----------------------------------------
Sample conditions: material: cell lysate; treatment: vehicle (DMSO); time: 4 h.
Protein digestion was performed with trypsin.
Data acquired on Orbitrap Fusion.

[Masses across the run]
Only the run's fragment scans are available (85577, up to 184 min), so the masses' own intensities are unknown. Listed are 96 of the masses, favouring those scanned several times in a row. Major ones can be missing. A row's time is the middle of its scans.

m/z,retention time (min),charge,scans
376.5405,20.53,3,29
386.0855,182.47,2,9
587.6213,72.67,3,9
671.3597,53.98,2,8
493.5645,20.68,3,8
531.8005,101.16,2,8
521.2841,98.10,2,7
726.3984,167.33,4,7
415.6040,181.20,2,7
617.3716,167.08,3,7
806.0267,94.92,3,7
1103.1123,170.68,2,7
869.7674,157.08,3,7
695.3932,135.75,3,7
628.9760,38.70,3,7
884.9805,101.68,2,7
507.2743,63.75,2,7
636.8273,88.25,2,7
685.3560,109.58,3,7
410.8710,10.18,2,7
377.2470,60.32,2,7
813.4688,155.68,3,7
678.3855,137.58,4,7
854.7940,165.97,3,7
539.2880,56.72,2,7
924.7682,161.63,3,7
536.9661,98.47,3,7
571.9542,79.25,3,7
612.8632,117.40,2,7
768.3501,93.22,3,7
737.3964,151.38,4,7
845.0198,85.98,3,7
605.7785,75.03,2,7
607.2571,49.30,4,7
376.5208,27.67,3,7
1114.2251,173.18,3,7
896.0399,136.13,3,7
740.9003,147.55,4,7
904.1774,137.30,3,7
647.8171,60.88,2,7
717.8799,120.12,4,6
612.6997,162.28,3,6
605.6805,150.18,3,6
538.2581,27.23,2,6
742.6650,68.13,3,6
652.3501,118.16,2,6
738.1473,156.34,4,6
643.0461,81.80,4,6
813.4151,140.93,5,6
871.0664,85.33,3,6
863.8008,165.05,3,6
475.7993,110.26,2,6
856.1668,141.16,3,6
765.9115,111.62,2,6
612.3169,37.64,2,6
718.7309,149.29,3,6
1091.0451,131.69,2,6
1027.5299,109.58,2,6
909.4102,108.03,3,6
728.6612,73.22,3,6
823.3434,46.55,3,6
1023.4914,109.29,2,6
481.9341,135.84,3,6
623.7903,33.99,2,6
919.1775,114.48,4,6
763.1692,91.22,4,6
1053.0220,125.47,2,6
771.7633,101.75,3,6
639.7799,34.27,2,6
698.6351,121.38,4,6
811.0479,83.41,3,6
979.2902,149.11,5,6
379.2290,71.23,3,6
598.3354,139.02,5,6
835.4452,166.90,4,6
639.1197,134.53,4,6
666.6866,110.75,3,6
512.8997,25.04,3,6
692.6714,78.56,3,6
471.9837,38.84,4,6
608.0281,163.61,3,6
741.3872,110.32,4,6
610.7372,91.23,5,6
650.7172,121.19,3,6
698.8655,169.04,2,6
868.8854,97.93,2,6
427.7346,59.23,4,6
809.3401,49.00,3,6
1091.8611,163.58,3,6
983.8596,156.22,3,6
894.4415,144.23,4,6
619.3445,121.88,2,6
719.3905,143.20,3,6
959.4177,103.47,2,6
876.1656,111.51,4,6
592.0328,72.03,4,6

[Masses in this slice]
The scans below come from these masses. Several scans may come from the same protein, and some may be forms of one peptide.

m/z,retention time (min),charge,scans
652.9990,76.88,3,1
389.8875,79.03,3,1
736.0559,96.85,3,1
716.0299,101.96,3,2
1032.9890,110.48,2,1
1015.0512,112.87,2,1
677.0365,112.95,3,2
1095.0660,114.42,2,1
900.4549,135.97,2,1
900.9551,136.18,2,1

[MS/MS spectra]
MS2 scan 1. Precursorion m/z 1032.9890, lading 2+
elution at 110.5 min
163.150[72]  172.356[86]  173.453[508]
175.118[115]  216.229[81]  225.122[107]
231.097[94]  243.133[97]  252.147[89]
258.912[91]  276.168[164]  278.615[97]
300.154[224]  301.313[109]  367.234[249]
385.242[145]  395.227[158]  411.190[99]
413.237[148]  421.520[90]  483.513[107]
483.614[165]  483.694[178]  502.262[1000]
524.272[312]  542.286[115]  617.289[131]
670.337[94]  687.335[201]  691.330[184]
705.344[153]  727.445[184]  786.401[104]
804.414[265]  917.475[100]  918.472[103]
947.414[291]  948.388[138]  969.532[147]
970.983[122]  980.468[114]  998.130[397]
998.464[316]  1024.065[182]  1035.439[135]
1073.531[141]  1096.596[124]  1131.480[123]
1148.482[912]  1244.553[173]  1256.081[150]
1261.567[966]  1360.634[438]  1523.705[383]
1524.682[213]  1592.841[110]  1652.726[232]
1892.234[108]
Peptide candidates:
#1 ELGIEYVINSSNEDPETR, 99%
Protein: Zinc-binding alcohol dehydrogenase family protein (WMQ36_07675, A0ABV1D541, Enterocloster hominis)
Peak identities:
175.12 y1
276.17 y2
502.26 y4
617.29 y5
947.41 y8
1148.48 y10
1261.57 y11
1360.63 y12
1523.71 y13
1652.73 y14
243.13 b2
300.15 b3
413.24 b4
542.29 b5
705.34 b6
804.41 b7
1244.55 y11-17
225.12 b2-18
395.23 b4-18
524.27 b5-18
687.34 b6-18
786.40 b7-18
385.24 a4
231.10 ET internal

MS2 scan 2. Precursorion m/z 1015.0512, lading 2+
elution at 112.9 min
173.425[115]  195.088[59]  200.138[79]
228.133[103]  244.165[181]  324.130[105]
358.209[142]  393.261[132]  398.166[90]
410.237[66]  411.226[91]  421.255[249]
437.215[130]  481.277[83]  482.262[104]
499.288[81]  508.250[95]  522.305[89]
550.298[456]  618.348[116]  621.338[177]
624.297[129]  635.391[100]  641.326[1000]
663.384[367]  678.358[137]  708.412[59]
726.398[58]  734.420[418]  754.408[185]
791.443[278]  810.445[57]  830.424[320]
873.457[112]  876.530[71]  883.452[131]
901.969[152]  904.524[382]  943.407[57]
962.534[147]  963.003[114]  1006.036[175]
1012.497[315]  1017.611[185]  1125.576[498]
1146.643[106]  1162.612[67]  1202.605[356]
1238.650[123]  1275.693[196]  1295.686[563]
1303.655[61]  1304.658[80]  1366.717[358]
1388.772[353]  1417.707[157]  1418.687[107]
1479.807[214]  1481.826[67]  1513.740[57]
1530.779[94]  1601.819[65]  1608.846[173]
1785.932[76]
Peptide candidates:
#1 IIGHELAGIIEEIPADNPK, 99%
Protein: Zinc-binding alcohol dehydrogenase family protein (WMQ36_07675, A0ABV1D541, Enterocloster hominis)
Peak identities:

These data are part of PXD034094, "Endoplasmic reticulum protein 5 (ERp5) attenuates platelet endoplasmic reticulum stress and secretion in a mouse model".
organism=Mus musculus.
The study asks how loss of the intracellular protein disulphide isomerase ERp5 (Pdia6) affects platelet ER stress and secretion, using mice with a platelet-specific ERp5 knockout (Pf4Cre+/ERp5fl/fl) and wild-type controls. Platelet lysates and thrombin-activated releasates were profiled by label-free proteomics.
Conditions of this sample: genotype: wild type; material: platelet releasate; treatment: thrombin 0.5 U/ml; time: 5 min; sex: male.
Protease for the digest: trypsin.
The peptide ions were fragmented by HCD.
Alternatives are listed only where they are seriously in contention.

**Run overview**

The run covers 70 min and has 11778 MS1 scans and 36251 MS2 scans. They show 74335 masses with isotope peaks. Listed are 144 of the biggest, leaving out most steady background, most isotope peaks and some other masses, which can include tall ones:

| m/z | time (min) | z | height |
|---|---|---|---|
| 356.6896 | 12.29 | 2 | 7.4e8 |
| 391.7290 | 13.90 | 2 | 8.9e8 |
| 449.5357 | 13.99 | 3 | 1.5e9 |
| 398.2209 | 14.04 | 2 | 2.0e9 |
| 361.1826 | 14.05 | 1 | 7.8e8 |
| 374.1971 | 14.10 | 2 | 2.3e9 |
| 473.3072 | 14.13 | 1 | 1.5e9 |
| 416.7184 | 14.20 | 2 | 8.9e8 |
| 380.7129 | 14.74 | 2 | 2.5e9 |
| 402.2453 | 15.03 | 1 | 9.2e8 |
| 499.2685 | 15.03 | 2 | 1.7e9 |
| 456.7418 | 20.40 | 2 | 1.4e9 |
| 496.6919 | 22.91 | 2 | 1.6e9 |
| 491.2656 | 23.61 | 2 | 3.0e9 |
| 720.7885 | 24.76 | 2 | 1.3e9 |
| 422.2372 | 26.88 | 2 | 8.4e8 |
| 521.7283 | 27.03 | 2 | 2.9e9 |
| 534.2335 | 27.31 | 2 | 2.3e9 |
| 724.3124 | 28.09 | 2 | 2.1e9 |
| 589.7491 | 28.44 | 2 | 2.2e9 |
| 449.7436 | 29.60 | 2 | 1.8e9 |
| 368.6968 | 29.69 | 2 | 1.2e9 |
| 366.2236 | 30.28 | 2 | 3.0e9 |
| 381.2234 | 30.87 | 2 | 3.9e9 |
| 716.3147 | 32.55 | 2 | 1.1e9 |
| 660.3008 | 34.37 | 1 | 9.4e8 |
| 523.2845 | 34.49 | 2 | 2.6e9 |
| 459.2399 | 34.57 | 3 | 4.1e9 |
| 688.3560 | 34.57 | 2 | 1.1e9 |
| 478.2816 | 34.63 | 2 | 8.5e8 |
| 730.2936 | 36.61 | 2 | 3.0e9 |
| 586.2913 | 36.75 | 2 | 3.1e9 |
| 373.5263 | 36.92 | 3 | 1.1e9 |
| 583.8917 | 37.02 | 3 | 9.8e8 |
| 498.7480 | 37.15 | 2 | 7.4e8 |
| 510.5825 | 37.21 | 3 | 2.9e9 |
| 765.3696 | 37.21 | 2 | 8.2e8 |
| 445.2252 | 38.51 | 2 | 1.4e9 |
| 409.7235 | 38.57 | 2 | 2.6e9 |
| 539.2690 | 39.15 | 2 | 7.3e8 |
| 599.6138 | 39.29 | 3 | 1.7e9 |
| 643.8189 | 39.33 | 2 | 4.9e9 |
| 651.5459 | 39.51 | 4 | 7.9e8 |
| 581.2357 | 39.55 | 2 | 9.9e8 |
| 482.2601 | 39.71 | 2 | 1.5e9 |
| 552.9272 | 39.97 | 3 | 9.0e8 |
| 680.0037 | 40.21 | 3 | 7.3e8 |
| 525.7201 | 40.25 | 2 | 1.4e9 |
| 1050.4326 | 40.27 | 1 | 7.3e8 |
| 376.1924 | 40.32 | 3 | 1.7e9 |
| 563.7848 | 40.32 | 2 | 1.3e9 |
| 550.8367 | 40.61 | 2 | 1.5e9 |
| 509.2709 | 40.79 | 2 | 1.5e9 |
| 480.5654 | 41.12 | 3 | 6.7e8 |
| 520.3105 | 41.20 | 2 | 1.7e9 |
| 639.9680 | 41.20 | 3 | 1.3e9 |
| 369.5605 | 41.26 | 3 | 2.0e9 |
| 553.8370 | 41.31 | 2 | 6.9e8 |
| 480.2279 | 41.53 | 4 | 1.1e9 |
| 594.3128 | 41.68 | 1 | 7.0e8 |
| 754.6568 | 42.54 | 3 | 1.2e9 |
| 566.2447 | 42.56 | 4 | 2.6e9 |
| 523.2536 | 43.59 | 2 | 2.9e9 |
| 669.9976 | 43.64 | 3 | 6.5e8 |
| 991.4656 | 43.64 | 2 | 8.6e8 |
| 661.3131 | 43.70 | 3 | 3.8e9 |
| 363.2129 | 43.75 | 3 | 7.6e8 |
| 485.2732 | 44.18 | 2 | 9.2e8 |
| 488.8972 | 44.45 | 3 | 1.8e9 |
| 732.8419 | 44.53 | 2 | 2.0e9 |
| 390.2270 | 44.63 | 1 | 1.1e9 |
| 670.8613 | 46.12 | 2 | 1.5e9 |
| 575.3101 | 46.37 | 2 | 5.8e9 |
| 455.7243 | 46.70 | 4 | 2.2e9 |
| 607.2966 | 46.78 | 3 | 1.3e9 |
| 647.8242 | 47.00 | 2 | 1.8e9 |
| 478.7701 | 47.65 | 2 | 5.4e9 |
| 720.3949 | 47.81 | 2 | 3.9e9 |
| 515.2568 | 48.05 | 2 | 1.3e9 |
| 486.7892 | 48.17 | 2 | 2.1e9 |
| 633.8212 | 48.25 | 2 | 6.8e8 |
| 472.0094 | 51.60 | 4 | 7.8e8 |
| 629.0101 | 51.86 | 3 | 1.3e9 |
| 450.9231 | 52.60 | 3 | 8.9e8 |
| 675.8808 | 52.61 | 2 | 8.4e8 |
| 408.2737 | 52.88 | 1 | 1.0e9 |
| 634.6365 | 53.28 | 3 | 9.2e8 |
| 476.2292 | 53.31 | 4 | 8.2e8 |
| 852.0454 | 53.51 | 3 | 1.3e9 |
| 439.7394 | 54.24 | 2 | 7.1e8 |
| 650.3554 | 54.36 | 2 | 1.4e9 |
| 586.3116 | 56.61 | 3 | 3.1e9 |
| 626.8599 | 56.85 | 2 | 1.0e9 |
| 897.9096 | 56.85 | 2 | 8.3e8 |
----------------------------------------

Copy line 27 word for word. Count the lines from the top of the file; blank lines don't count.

377.2470,60.32,2,7